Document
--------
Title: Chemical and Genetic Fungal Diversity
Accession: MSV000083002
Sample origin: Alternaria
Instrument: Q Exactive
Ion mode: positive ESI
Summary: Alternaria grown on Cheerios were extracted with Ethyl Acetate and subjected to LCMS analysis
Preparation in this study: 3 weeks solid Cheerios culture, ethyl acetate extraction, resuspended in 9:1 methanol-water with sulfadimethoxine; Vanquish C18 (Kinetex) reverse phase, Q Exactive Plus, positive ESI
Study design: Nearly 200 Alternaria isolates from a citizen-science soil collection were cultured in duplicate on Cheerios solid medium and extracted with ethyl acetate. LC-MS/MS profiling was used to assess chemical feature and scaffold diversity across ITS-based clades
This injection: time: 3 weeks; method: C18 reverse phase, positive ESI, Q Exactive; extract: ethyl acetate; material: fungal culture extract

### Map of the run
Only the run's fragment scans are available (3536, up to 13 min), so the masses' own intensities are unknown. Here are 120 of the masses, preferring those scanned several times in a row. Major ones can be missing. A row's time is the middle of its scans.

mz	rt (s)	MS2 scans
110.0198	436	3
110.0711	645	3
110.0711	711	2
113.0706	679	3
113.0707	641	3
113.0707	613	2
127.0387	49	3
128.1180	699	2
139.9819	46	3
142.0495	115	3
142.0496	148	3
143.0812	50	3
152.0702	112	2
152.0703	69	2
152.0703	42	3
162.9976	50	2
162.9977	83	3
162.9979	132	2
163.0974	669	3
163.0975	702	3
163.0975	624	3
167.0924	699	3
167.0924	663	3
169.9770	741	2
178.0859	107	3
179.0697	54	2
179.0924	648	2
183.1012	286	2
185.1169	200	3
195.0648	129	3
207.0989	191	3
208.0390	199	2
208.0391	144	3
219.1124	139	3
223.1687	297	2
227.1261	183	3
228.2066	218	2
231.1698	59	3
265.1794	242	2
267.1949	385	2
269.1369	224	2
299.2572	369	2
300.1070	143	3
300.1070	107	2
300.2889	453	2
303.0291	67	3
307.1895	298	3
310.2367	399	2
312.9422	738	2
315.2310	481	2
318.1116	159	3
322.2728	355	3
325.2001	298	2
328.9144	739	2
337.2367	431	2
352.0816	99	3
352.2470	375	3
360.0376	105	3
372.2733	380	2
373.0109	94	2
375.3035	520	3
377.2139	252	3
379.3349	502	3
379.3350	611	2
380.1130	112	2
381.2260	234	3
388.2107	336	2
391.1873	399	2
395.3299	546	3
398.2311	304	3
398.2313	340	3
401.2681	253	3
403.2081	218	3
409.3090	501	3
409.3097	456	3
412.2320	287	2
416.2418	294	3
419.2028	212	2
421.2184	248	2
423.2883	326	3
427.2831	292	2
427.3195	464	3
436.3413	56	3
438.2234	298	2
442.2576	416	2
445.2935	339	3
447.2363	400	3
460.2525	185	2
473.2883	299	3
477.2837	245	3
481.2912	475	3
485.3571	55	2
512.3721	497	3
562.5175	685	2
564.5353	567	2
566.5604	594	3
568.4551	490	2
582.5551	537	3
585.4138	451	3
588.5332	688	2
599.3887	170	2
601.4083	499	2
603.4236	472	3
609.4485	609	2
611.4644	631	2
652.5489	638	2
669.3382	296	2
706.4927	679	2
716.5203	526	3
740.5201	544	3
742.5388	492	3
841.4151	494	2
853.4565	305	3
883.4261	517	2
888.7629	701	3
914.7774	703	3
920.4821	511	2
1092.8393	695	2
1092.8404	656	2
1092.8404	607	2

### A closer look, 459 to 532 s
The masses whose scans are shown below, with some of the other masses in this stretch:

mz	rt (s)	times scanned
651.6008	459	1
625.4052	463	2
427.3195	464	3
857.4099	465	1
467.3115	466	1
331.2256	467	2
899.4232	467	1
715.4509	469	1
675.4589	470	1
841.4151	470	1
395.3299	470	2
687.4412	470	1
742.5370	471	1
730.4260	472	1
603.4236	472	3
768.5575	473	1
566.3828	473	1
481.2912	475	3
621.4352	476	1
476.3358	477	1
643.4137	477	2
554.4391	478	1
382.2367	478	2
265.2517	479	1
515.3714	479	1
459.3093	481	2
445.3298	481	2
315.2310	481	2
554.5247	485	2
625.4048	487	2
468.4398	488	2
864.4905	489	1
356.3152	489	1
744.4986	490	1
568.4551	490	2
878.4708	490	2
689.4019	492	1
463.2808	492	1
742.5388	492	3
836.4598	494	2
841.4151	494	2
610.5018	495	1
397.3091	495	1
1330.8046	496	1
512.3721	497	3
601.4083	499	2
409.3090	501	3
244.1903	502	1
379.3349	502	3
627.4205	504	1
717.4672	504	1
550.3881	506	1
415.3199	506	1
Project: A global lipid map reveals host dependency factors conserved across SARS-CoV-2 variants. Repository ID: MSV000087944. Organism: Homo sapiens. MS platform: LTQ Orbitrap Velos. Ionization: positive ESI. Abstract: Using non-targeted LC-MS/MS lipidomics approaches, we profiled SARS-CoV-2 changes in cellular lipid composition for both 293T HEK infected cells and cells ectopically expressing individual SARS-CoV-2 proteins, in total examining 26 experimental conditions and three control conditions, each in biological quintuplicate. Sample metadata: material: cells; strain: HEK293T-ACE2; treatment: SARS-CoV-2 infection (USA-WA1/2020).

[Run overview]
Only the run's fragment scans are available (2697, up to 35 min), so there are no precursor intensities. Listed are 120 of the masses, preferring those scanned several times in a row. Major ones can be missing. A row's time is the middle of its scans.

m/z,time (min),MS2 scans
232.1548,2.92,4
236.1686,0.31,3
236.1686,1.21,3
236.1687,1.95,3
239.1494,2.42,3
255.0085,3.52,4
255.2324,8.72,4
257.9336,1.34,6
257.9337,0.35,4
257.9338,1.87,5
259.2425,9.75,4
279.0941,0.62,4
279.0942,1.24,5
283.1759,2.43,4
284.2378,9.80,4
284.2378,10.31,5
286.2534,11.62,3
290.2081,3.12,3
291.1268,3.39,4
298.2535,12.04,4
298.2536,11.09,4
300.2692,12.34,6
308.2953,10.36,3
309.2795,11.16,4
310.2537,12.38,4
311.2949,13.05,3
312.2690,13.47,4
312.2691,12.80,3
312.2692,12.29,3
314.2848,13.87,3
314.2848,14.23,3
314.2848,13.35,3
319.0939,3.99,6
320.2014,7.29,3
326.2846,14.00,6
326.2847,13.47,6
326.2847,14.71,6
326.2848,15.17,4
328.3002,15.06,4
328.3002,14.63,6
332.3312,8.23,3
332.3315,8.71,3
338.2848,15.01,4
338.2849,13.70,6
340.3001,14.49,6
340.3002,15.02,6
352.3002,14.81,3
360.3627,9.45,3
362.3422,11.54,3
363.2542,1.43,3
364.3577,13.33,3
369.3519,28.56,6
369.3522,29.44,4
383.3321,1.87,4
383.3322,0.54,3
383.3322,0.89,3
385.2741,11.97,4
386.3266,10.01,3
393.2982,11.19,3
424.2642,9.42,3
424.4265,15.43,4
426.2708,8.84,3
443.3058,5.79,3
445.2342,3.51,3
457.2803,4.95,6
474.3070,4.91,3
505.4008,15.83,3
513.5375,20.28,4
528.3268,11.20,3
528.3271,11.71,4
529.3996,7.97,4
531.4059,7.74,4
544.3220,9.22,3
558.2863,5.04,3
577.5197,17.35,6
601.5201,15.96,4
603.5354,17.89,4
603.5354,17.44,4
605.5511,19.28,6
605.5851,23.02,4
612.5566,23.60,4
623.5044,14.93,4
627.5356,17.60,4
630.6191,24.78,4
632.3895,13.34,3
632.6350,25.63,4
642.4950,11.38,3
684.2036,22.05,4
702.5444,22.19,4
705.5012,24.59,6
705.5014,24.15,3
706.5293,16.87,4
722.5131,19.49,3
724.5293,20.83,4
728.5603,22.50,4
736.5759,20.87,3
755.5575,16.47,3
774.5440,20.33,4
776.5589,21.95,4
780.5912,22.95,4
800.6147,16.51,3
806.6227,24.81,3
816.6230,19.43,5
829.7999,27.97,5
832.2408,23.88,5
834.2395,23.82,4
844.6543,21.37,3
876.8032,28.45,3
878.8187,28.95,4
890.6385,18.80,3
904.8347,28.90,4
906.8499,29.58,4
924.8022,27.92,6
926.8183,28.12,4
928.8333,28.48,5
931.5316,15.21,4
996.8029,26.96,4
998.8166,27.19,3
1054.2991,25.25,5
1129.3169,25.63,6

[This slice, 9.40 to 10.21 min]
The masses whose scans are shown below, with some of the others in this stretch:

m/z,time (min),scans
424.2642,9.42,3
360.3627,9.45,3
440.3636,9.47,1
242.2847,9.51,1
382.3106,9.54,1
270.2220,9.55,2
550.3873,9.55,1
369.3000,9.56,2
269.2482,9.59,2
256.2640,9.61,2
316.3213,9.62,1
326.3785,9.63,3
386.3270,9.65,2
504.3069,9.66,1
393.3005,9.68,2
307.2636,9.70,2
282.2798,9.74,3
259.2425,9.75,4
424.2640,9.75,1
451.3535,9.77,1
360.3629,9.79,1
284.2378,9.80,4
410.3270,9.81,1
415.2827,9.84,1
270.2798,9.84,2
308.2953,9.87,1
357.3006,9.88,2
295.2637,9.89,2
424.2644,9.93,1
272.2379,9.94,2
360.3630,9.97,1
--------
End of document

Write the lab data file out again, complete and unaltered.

Title: Chemical and Genetic Fungal Diversity
Accession: MSV000083002
Sample origin: Alternaria
Instrument: Q Exactive
Ion mode: positive ESI
Summary: Alternaria grown on Cheerios were extracted with Ethyl Acetate and subjected to LCMS analysis
Preparation in this study: 3 weeks solid Cheerios culture, ethyl acetate extraction, resuspended in 9:1 methanol-water with sulfadimethoxine; Vanquish C18 (Kinetex) reverse phase, Q Exactive Plus, positive ESI
Study design: Nearly 200 Alternaria isolates from a citizen-science soil collection were cultured in duplicate on Cheerios solid medium and extracted with ethyl acetate. LC-MS/MS profiling was used to assess chemical feature and scaffold diversity across ITS-based clades
This injection: time: 3 weeks; method: C18 reverse phase, positive ESI, Q Exactive; extract: ethyl acetate; material: fungal culture extract

### Map of the run
Only the run's fragment scans are available (3536, up to 13 min), so the masses' own intensities are unknown. Here are 120 of the masses, preferring those scanned several times in a row. Major ones can be missing. A row's time is the middle of its scans.

mz	rt (s)	MS2 scans
110.0198	436	3
110.0711	645	3
110.0711	711	2
113.0706	679	3
113.0707	641	3
113.0707	613	2
127.0387	49	3
128.1180	699	2
139.9819	46	3
142.0495	115	3
142.0496	148	3
143.0812	50	3
152.0702	112	2
152.0703	69	2
152.0703	42	3
162.9976	50	2
162.9977	83	3
162.9979	132	2
163.0974	669	3
163.0975	702	3
163.0975	624	3
167.0924	699	3
167.0924	663	3
169.9770	741	2
178.0859	107	3
179.0697	54	2
179.0924	648	2
183.1012	286	2
185.1169	200	3
195.0648	129	3
207.0989	191	3
208.0390	199	2
208.0391	144	3
219.1124	139	3
223.1687	297	2
227.1261	183	3
228.2066	218	2
231.1698	59	3
265.1794	242	2
267.1949	385	2
269.1369	224	2
299.2572	369	2
300.1070	143	3
300.1070	107	2
300.2889	453	2
303.0291	67	3
307.1895	298	3
310.2367	399	2
312.9422	738	2
315.2310	481	2
318.1116	159	3
322.2728	355	3
325.2001	298	2
328.9144	739	2
337.2367	431	2
352.0816	99	3
352.2470	375	3
360.0376	105	3
372.2733	380	2
373.0109	94	2
375.3035	520	3
377.2139	252	3
379.3349	502	3
379.3350	611	2
380.1130	112	2
381.2260	234	3
388.2107	336	2
391.1873	399	2
395.3299	546	3
398.2311	304	3
398.2313	340	3
401.2681	253	3
403.2081	218	3
409.3090	501	3
409.3097	456	3
412.2320	287	2
416.2418	294	3
419.2028	212	2
421.2184	248	2
423.2883	326	3
427.2831	292	2
427.3195	464	3
436.3413	56	3
438.2234	298	2
442.2576	416	2
445.2935	339	3
447.2363	400	3
460.2525	185	2
473.2883	299	3
477.2837	245	3
481.2912	475	3
485.3571	55	2
512.3721	497	3
562.5175	685	2
564.5353	567	2
566.5604	594	3
568.4551	490	2
582.5551	537	3
585.4138	451	3
588.5332	688	2
599.3887	170	2
601.4083	499	2
603.4236	472	3
609.4485	609	2
611.4644	631	2
652.5489	638	2
669.3382	296	2
706.4927	679	2
716.5203	526	3
740.5201	544	3
742.5388	492	3
841.4151	494	2
853.4565	305	3
883.4261	517	2
888.7629	701	3
914.7774	703	3
920.4821	511	2
1092.8393	695	2
1092.8404	656	2
1092.8404	607	2

### A closer look, 459 to 532 s
The masses whose scans are shown below, with some of the other masses in this stretch:

mz	rt (s)	times scanned
651.6008	459	1
625.4052	463	2
427.3195	464	3
857.4099	465	1
467.3115	466	1
331.2256	467	2
899.4232	467	1
715.4509	469	1
675.4589	470	1
841.4151	470	1
395.3299	470	2
687.4412	470	1
742.5370	471	1
730.4260	472	1
603.4236	472	3
768.5575	473	1
566.3828	473	1
481.2912	475	3
621.4352	476	1
476.3358	477	1
643.4137	477	2
554.4391	478	1
382.2367	478	2
265.2517	479	1
515.3714	479	1
459.3093	481	2
445.3298	481	2
315.2310	481	2
554.5247	485	2
625.4048	487	2
468.4398	488	2
864.4905	489	1
356.3152	489	1
744.4986	490	1
568.4551	490	2
878.4708	490	2
689.4019	492	1
463.2808	492	1
742.5388	492	3
836.4598	494	2
841.4151	494	2
610.5018	495	1
397.3091	495	1
1330.8046	496	1
512.3721	497	3
601.4083	499	2
409.3090	501	3
244.1903	502	1
379.3349	502	3
627.4205	504	1
717.4672	504	1
550.3881	506	1
415.3199	506	1
Project: A global lipid map reveals host dependency factors conserved across SARS-CoV-2 variants. Repository ID: MSV000087944. Organism: Homo sapiens. MS platform: LTQ Orbitrap Velos. Ionization: positive ESI. Abstract: Using non-targeted LC-MS/MS lipidomics approaches, we profiled SARS-CoV-2 changes in cellular lipid composition for both 293T HEK infected cells and cells ectopically expressing individual SARS-CoV-2 proteins, in total examining 26 experimental conditions and three control conditions, each in biological quintuplicate. Sample metadata: material: cells; strain: HEK293T-ACE2; treatment: SARS-CoV-2 infection (USA-WA1/2020).

[Run overview]
Only the run's fragment scans are available (2697, up to 35 min), so there are no precursor intensities. Listed are 120 of the masses, preferring those scanned several times in a row. Major ones can be missing. A row's time is the middle of its scans.

m/z,time (min),MS2 scans
232.1548,2.92,4
236.1686,0.31,3
236.1686,1.21,3
236.1687,1.95,3
239.1494,2.42,3
255.0085,3.52,4
255.2324,8.72,4
257.9336,1.34,6
257.9337,0.35,4
257.9338,1.87,5
259.2425,9.75,4
279.0941,0.62,4
279.0942,1.24,5
283.1759,2.43,4
284.2378,9.80,4
284.2378,10.31,5
286.2534,11.62,3
290.2081,3.12,3
291.1268,3.39,4
298.2535,12.04,4
298.2536,11.09,4
300.2692,12.34,6
308.2953,10.36,3
309.2795,11.16,4
310.2537,12.38,4
311.2949,13.05,3
312.2690,13.47,4
312.2691,12.80,3
312.2692,12.29,3
314.2848,13.87,3
314.2848,14.23,3
314.2848,13.35,3
319.0939,3.99,6
320.2014,7.29,3
326.2846,14.00,6
326.2847,13.47,6
326.2847,14.71,6
326.2848,15.17,4
328.3002,15.06,4
328.3002,14.63,6
332.3312,8.23,3
332.3315,8.71,3
338.2848,15.01,4
338.2849,13.70,6
340.3001,14.49,6
340.3002,15.02,6
352.3002,14.81,3
360.3627,9.45,3
362.3422,11.54,3
363.2542,1.43,3
364.3577,13.33,3
369.3519,28.56,6
369.3522,29.44,4
383.3321,1.87,4
383.3322,0.54,3
383.3322,0.89,3
385.2741,11.97,4
386.3266,10.01,3
393.2982,11.19,3
424.2642,9.42,3
424.4265,15.43,4
426.2708,8.84,3
443.3058,5.79,3
445.2342,3.51,3
457.2803,4.95,6
474.3070,4.91,3
505.4008,15.83,3
513.5375,20.28,4
528.3268,11.20,3
528.3271,11.71,4
529.3996,7.97,4
531.4059,7.74,4
544.3220,9.22,3
558.2863,5.04,3
577.5197,17.35,6
601.5201,15.96,4
603.5354,17.89,4
603.5354,17.44,4
605.5511,19.28,6
605.5851,23.02,4
612.5566,23.60,4
623.5044,14.93,4
627.5356,17.60,4
630.6191,24.78,4
632.3895,13.34,3
632.6350,25.63,4
642.4950,11.38,3
684.2036,22.05,4
702.5444,22.19,4
705.5012,24.59,6
705.5014,24.15,3
706.5293,16.87,4
722.5131,19.49,3
724.5293,20.83,4
728.5603,22.50,4
736.5759,20.87,3
755.5575,16.47,3
774.5440,20.33,4
776.5589,21.95,4
780.5912,22.95,4
800.6147,16.51,3
806.6227,24.81,3
816.6230,19.43,5
829.7999,27.97,5
832.2408,23.88,5
834.2395,23.82,4
844.6543,21.37,3
876.8032,28.45,3
878.8187,28.95,4
890.6385,18.80,3
904.8347,28.90,4
906.8499,29.58,4
924.8022,27.92,6
926.8183,28.12,4
928.8333,28.48,5
931.5316,15.21,4
996.8029,26.96,4
998.8166,27.19,3
1054.2991,25.25,5
1129.3169,25.63,6

[This slice, 9.40 to 10.21 min]
The masses whose scans are shown below, with some of the others in this stretch:

m/z,time (min),scans
424.2642,9.42,3
360.3627,9.45,3
440.3636,9.47,1
242.2847,9.51,1
382.3106,9.54,1
270.2220,9.55,2
550.3873,9.55,1
369.3000,9.56,2
269.2482,9.59,2
256.2640,9.61,2
316.3213,9.62,1
326.3785,9.63,3
386.3270,9.65,2
504.3069,9.66,1
393.3005,9.68,2
307.2636,9.70,2
282.2798,9.74,3
259.2425,9.75,4
424.2640,9.75,1
451.3535,9.77,1
360.3629,9.79,1
284.2378,9.80,4
410.3270,9.81,1
415.2827,9.84,1
270.2798,9.84,2
308.2953,9.87,1
357.3006,9.88,2
295.2637,9.89,2
424.2644,9.93,1
272.2379,9.94,2
360.3630,9.97,1